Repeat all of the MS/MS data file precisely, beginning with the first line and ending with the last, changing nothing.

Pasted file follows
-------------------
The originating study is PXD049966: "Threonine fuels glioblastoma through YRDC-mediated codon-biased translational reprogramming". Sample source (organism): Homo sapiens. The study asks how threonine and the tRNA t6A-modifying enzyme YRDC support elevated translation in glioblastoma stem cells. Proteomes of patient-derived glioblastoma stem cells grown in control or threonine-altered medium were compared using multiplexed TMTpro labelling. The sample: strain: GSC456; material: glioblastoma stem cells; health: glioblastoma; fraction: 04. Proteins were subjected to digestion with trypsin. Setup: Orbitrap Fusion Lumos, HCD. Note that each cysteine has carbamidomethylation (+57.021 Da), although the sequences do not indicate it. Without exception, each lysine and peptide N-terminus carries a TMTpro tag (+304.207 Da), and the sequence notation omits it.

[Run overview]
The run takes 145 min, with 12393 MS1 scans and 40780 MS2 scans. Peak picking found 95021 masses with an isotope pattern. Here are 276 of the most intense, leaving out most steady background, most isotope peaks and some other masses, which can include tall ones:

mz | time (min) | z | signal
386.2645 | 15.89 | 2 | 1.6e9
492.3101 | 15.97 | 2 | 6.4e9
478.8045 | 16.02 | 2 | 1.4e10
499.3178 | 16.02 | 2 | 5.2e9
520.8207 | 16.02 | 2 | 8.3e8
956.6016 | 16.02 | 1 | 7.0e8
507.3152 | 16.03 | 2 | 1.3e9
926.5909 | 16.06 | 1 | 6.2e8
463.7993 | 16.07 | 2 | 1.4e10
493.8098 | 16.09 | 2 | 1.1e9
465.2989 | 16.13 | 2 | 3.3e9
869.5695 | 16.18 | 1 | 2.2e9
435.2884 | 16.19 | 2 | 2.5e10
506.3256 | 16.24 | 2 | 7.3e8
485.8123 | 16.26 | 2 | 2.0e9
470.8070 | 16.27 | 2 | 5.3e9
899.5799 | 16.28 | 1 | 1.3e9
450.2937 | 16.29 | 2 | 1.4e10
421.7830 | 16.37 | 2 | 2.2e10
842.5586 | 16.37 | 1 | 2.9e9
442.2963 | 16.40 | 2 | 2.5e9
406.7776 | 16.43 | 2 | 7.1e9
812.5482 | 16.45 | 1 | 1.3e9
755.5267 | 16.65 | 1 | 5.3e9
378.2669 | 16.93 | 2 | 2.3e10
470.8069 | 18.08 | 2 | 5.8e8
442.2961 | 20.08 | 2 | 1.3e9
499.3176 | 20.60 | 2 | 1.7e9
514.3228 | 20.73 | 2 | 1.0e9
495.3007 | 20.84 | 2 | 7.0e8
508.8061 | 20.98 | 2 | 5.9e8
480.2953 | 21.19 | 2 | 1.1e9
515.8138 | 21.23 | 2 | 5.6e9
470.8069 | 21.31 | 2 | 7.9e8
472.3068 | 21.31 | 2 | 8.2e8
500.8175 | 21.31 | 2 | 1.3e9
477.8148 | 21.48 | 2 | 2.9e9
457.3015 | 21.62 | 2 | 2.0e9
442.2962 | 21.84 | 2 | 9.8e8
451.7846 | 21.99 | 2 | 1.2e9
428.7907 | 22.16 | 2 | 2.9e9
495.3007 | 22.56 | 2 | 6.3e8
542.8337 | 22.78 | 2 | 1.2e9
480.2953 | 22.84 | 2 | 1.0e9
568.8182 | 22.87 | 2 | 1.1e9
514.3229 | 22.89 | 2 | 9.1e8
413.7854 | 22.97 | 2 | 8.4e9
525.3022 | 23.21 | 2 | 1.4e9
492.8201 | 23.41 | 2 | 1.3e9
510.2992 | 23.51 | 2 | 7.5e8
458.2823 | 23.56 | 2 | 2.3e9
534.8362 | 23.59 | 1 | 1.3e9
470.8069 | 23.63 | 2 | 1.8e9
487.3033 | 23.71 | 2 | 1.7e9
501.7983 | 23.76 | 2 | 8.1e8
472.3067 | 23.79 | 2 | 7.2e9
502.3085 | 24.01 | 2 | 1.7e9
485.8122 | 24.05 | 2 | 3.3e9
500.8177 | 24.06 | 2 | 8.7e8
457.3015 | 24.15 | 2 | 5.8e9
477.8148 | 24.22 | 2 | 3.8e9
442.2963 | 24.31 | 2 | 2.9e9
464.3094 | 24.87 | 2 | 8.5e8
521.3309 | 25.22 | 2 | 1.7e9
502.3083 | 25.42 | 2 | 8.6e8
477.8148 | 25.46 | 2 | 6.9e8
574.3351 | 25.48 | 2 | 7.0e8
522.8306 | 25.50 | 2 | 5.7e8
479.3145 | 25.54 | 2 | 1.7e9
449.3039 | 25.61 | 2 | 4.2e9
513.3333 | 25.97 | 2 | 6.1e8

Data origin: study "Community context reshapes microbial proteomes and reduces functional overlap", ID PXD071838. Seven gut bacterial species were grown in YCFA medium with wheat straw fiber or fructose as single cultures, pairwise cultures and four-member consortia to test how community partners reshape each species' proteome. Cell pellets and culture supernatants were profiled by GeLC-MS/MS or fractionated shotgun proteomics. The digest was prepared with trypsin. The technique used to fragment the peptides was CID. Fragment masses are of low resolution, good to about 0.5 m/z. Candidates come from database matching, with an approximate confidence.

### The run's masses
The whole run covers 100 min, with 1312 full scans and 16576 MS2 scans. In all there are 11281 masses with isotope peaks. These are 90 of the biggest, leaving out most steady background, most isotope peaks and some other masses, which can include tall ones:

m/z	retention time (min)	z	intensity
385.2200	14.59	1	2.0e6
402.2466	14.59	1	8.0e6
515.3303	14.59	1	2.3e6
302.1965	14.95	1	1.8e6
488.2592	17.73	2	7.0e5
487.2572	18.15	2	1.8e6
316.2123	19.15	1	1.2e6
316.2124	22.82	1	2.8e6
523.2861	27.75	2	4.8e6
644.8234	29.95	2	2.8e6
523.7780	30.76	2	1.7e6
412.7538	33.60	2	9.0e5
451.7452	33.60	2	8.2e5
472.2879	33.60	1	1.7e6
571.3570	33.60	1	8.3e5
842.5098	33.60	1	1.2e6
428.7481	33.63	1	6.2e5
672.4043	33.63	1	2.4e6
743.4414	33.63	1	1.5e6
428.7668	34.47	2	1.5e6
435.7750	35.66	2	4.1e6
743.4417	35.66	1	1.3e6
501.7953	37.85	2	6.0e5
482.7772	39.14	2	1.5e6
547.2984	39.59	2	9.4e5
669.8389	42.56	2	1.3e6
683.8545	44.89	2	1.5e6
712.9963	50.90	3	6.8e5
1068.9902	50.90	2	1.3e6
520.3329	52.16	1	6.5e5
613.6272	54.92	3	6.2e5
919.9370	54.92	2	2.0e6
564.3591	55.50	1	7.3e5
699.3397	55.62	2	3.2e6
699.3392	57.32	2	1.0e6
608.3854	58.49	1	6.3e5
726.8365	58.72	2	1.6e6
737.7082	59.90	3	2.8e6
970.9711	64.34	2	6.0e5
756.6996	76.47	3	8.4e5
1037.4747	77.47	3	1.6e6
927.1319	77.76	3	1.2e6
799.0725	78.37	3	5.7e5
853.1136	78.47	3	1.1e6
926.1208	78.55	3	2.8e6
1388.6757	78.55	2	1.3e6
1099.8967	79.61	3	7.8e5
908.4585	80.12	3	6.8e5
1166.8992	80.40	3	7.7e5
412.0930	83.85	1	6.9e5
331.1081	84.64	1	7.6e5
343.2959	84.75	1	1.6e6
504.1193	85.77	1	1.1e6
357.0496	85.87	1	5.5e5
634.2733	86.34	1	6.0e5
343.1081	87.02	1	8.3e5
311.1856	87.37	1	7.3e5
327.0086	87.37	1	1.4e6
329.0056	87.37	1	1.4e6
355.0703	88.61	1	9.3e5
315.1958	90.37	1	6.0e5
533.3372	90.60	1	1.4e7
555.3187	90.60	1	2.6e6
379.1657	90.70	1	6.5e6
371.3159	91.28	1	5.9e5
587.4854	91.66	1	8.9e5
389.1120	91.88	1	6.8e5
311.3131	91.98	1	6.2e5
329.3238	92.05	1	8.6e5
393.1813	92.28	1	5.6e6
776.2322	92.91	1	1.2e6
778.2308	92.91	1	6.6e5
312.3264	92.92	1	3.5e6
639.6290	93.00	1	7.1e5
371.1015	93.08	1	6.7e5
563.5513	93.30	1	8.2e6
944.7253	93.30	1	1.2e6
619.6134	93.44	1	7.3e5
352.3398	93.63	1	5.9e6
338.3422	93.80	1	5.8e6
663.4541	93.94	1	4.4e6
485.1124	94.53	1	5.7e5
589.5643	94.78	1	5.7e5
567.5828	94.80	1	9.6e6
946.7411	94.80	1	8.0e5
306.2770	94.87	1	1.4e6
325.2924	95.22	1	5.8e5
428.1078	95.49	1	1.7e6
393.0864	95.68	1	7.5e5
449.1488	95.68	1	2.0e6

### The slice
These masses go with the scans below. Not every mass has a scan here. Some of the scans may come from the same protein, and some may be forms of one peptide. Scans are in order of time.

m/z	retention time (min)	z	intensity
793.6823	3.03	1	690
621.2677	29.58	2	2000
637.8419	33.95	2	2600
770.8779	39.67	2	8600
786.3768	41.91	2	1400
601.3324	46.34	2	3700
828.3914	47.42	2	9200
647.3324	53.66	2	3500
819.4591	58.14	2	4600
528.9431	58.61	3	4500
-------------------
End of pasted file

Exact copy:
The originating study is PXD049966: "Threonine fuels glioblastoma through YRDC-mediated codon-biased translational reprogramming". Sample source (organism): Homo sapiens. The study asks how threonine and the tRNA t6A-modifying enzyme YRDC support elevated translation in glioblastoma stem cells. Proteomes of patient-derived glioblastoma stem cells grown in control or threonine-altered medium were compared using multiplexed TMTpro labelling. The sample: strain: GSC456; material: glioblastoma stem cells; health: glioblastoma; fraction: 04. Proteins were subjected to digestion with trypsin. Setup: Orbitrap Fusion Lumos, HCD. Note that each cysteine has carbamidomethylation (+57.021 Da), although the sequences do not indicate it. Without exception, each lysine and peptide N-terminus carries a TMTpro tag (+304.207 Da), and the sequence notation omits it.

[Run overview]
The run takes 145 min, with 12393 MS1 scans and 40780 MS2 scans. Peak picking found 95021 masses with an isotope pattern. Here are 276 of the most intense, leaving out most steady background, most isotope peaks and some other masses, which can include tall ones:

mz | time (min) | z | signal
386.2645 | 15.89 | 2 | 1.6e9
492.3101 | 15.97 | 2 | 6.4e9
478.8045 | 16.02 | 2 | 1.4e10
499.3178 | 16.02 | 2 | 5.2e9
520.8207 | 16.02 | 2 | 8.3e8
956.6016 | 16.02 | 1 | 7.0e8
507.3152 | 16.03 | 2 | 1.3e9
926.5909 | 16.06 | 1 | 6.2e8
463.7993 | 16.07 | 2 | 1.4e10
493.8098 | 16.09 | 2 | 1.1e9
465.2989 | 16.13 | 2 | 3.3e9
869.5695 | 16.18 | 1 | 2.2e9
435.2884 | 16.19 | 2 | 2.5e10
506.3256 | 16.24 | 2 | 7.3e8
485.8123 | 16.26 | 2 | 2.0e9
470.8070 | 16.27 | 2 | 5.3e9
899.5799 | 16.28 | 1 | 1.3e9
450.2937 | 16.29 | 2 | 1.4e10
421.7830 | 16.37 | 2 | 2.2e10
842.5586 | 16.37 | 1 | 2.9e9
442.2963 | 16.40 | 2 | 2.5e9
406.7776 | 16.43 | 2 | 7.1e9
812.5482 | 16.45 | 1 | 1.3e9
755.5267 | 16.65 | 1 | 5.3e9
378.2669 | 16.93 | 2 | 2.3e10
470.8069 | 18.08 | 2 | 5.8e8
442.2961 | 20.08 | 2 | 1.3e9
499.3176 | 20.60 | 2 | 1.7e9
514.3228 | 20.73 | 2 | 1.0e9
495.3007 | 20.84 | 2 | 7.0e8
508.8061 | 20.98 | 2 | 5.9e8
480.2953 | 21.19 | 2 | 1.1e9
515.8138 | 21.23 | 2 | 5.6e9
470.8069 | 21.31 | 2 | 7.9e8
472.3068 | 21.31 | 2 | 8.2e8
500.8175 | 21.31 | 2 | 1.3e9
477.8148 | 21.48 | 2 | 2.9e9
457.3015 | 21.62 | 2 | 2.0e9
442.2962 | 21.84 | 2 | 9.8e8
451.7846 | 21.99 | 2 | 1.2e9
428.7907 | 22.16 | 2 | 2.9e9
495.3007 | 22.56 | 2 | 6.3e8
542.8337 | 22.78 | 2 | 1.2e9
480.2953 | 22.84 | 2 | 1.0e9
568.8182 | 22.87 | 2 | 1.1e9
514.3229 | 22.89 | 2 | 9.1e8
413.7854 | 22.97 | 2 | 8.4e9
525.3022 | 23.21 | 2 | 1.4e9
492.8201 | 23.41 | 2 | 1.3e9
510.2992 | 23.51 | 2 | 7.5e8
458.2823 | 23.56 | 2 | 2.3e9
534.8362 | 23.59 | 1 | 1.3e9
470.8069 | 23.63 | 2 | 1.8e9
487.3033 | 23.71 | 2 | 1.7e9
501.7983 | 23.76 | 2 | 8.1e8
472.3067 | 23.79 | 2 | 7.2e9
502.3085 | 24.01 | 2 | 1.7e9
485.8122 | 24.05 | 2 | 3.3e9
500.8177 | 24.06 | 2 | 8.7e8
457.3015 | 24.15 | 2 | 5.8e9
477.8148 | 24.22 | 2 | 3.8e9
442.2963 | 24.31 | 2 | 2.9e9
464.3094 | 24.87 | 2 | 8.5e8
521.3309 | 25.22 | 2 | 1.7e9
502.3083 | 25.42 | 2 | 8.6e8
477.8148 | 25.46 | 2 | 6.9e8
574.3351 | 25.48 | 2 | 7.0e8
522.8306 | 25.50 | 2 | 5.7e8
479.3145 | 25.54 | 2 | 1.7e9
449.3039 | 25.61 | 2 | 4.2e9
513.3333 | 25.97 | 2 | 6.1e8

Data origin: study "Community context reshapes microbial proteomes and reduces functional overlap", ID PXD071838. Seven gut bacterial species were grown in YCFA medium with wheat straw fiber or fructose as single cultures, pairwise cultures and four-member consortia to test how community partners reshape each species' proteome. Cell pellets and culture supernatants were profiled by GeLC-MS/MS or fractionated shotgun proteomics. The digest was prepared with trypsin. The technique used to fragment the peptides was CID. Fragment masses are of low resolution, good to about 0.5 m/z. Candidates come from database matching, with an approximate confidence.

### The run's masses
The whole run covers 100 min, with 1312 full scans and 16576 MS2 scans. In all there are 11281 masses with isotope peaks. These are 90 of the biggest, leaving out most steady background, most isotope peaks and some other masses, which can include tall ones:

m/z	retention time (min)	z	intensity
385.2200	14.59	1	2.0e6
402.2466	14.59	1	8.0e6
515.3303	14.59	1	2.3e6
302.1965	14.95	1	1.8e6
488.2592	17.73	2	7.0e5
487.2572	18.15	2	1.8e6
316.2123	19.15	1	1.2e6
316.2124	22.82	1	2.8e6
523.2861	27.75	2	4.8e6
644.8234	29.95	2	2.8e6
523.7780	30.76	2	1.7e6
412.7538	33.60	2	9.0e5
451.7452	33.60	2	8.2e5
472.2879	33.60	1	1.7e6
571.3570	33.60	1	8.3e5
842.5098	33.60	1	1.2e6
428.7481	33.63	1	6.2e5
672.4043	33.63	1	2.4e6
743.4414	33.63	1	1.5e6
428.7668	34.47	2	1.5e6
435.7750	35.66	2	4.1e6
743.4417	35.66	1	1.3e6
501.7953	37.85	2	6.0e5
482.7772	39.14	2	1.5e6
547.2984	39.59	2	9.4e5
669.8389	42.56	2	1.3e6
683.8545	44.89	2	1.5e6
712.9963	50.90	3	6.8e5
1068.9902	50.90	2	1.3e6
520.3329	52.16	1	6.5e5
613.6272	54.92	3	6.2e5
919.9370	54.92	2	2.0e6
564.3591	55.50	1	7.3e5
699.3397	55.62	2	3.2e6
699.3392	57.32	2	1.0e6
608.3854	58.49	1	6.3e5
726.8365	58.72	2	1.6e6
737.7082	59.90	3	2.8e6
970.9711	64.34	2	6.0e5
756.6996	76.47	3	8.4e5
1037.4747	77.47	3	1.6e6
927.1319	77.76	3	1.2e6
799.0725	78.37	3	5.7e5
853.1136	78.47	3	1.1e6
926.1208	78.55	3	2.8e6
1388.6757	78.55	2	1.3e6
1099.8967	79.61	3	7.8e5
908.4585	80.12	3	6.8e5
1166.8992	80.40	3	7.7e5
412.0930	83.85	1	6.9e5
331.1081	84.64	1	7.6e5
343.2959	84.75	1	1.6e6
504.1193	85.77	1	1.1e6
357.0496	85.87	1	5.5e5
634.2733	86.34	1	6.0e5
343.1081	87.02	1	8.3e5
311.1856	87.37	1	7.3e5
327.0086	87.37	1	1.4e6
329.0056	87.37	1	1.4e6
355.0703	88.61	1	9.3e5
315.1958	90.37	1	6.0e5
533.3372	90.60	1	1.4e7
555.3187	90.60	1	2.6e6
379.1657	90.70	1	6.5e6
371.3159	91.28	1	5.9e5
587.4854	91.66	1	8.9e5
389.1120	91.88	1	6.8e5
311.3131	91.98	1	6.2e5
329.3238	92.05	1	8.6e5
393.1813	92.28	1	5.6e6
776.2322	92.91	1	1.2e6
778.2308	92.91	1	6.6e5
312.3264	92.92	1	3.5e6
639.6290	93.00	1	7.1e5
371.1015	93.08	1	6.7e5
563.5513	93.30	1	8.2e6
944.7253	93.30	1	1.2e6
619.6134	93.44	1	7.3e5
352.3398	93.63	1	5.9e6
338.3422	93.80	1	5.8e6
663.4541	93.94	1	4.4e6
485.1124	94.53	1	5.7e5
589.5643	94.78	1	5.7e5
567.5828	94.80	1	9.6e6
946.7411	94.80	1	8.0e5
306.2770	94.87	1	1.4e6
325.2924	95.22	1	5.8e5
428.1078	95.49	1	1.7e6
393.0864	95.68	1	7.5e5
449.1488	95.68	1	2.0e6

### The slice
These masses go with the scans below. Not every mass has a scan here. Some of the scans may come from the same protein, and some may be forms of one peptide. Scans are in order of time.

m/z	retention time (min)	z	intensity
793.6823	3.03	1	690
621.2677	29.58	2	2000
637.8419	33.95	2	2600
770.8779	39.67	2	8600
786.3768	41.91	2	1400
601.3324	46.34	2	3700
828.3914	47.42	2	9200
647.3324	53.66	2	3500
819.4591	58.14	2	4600
528.9431	58.61	3	4500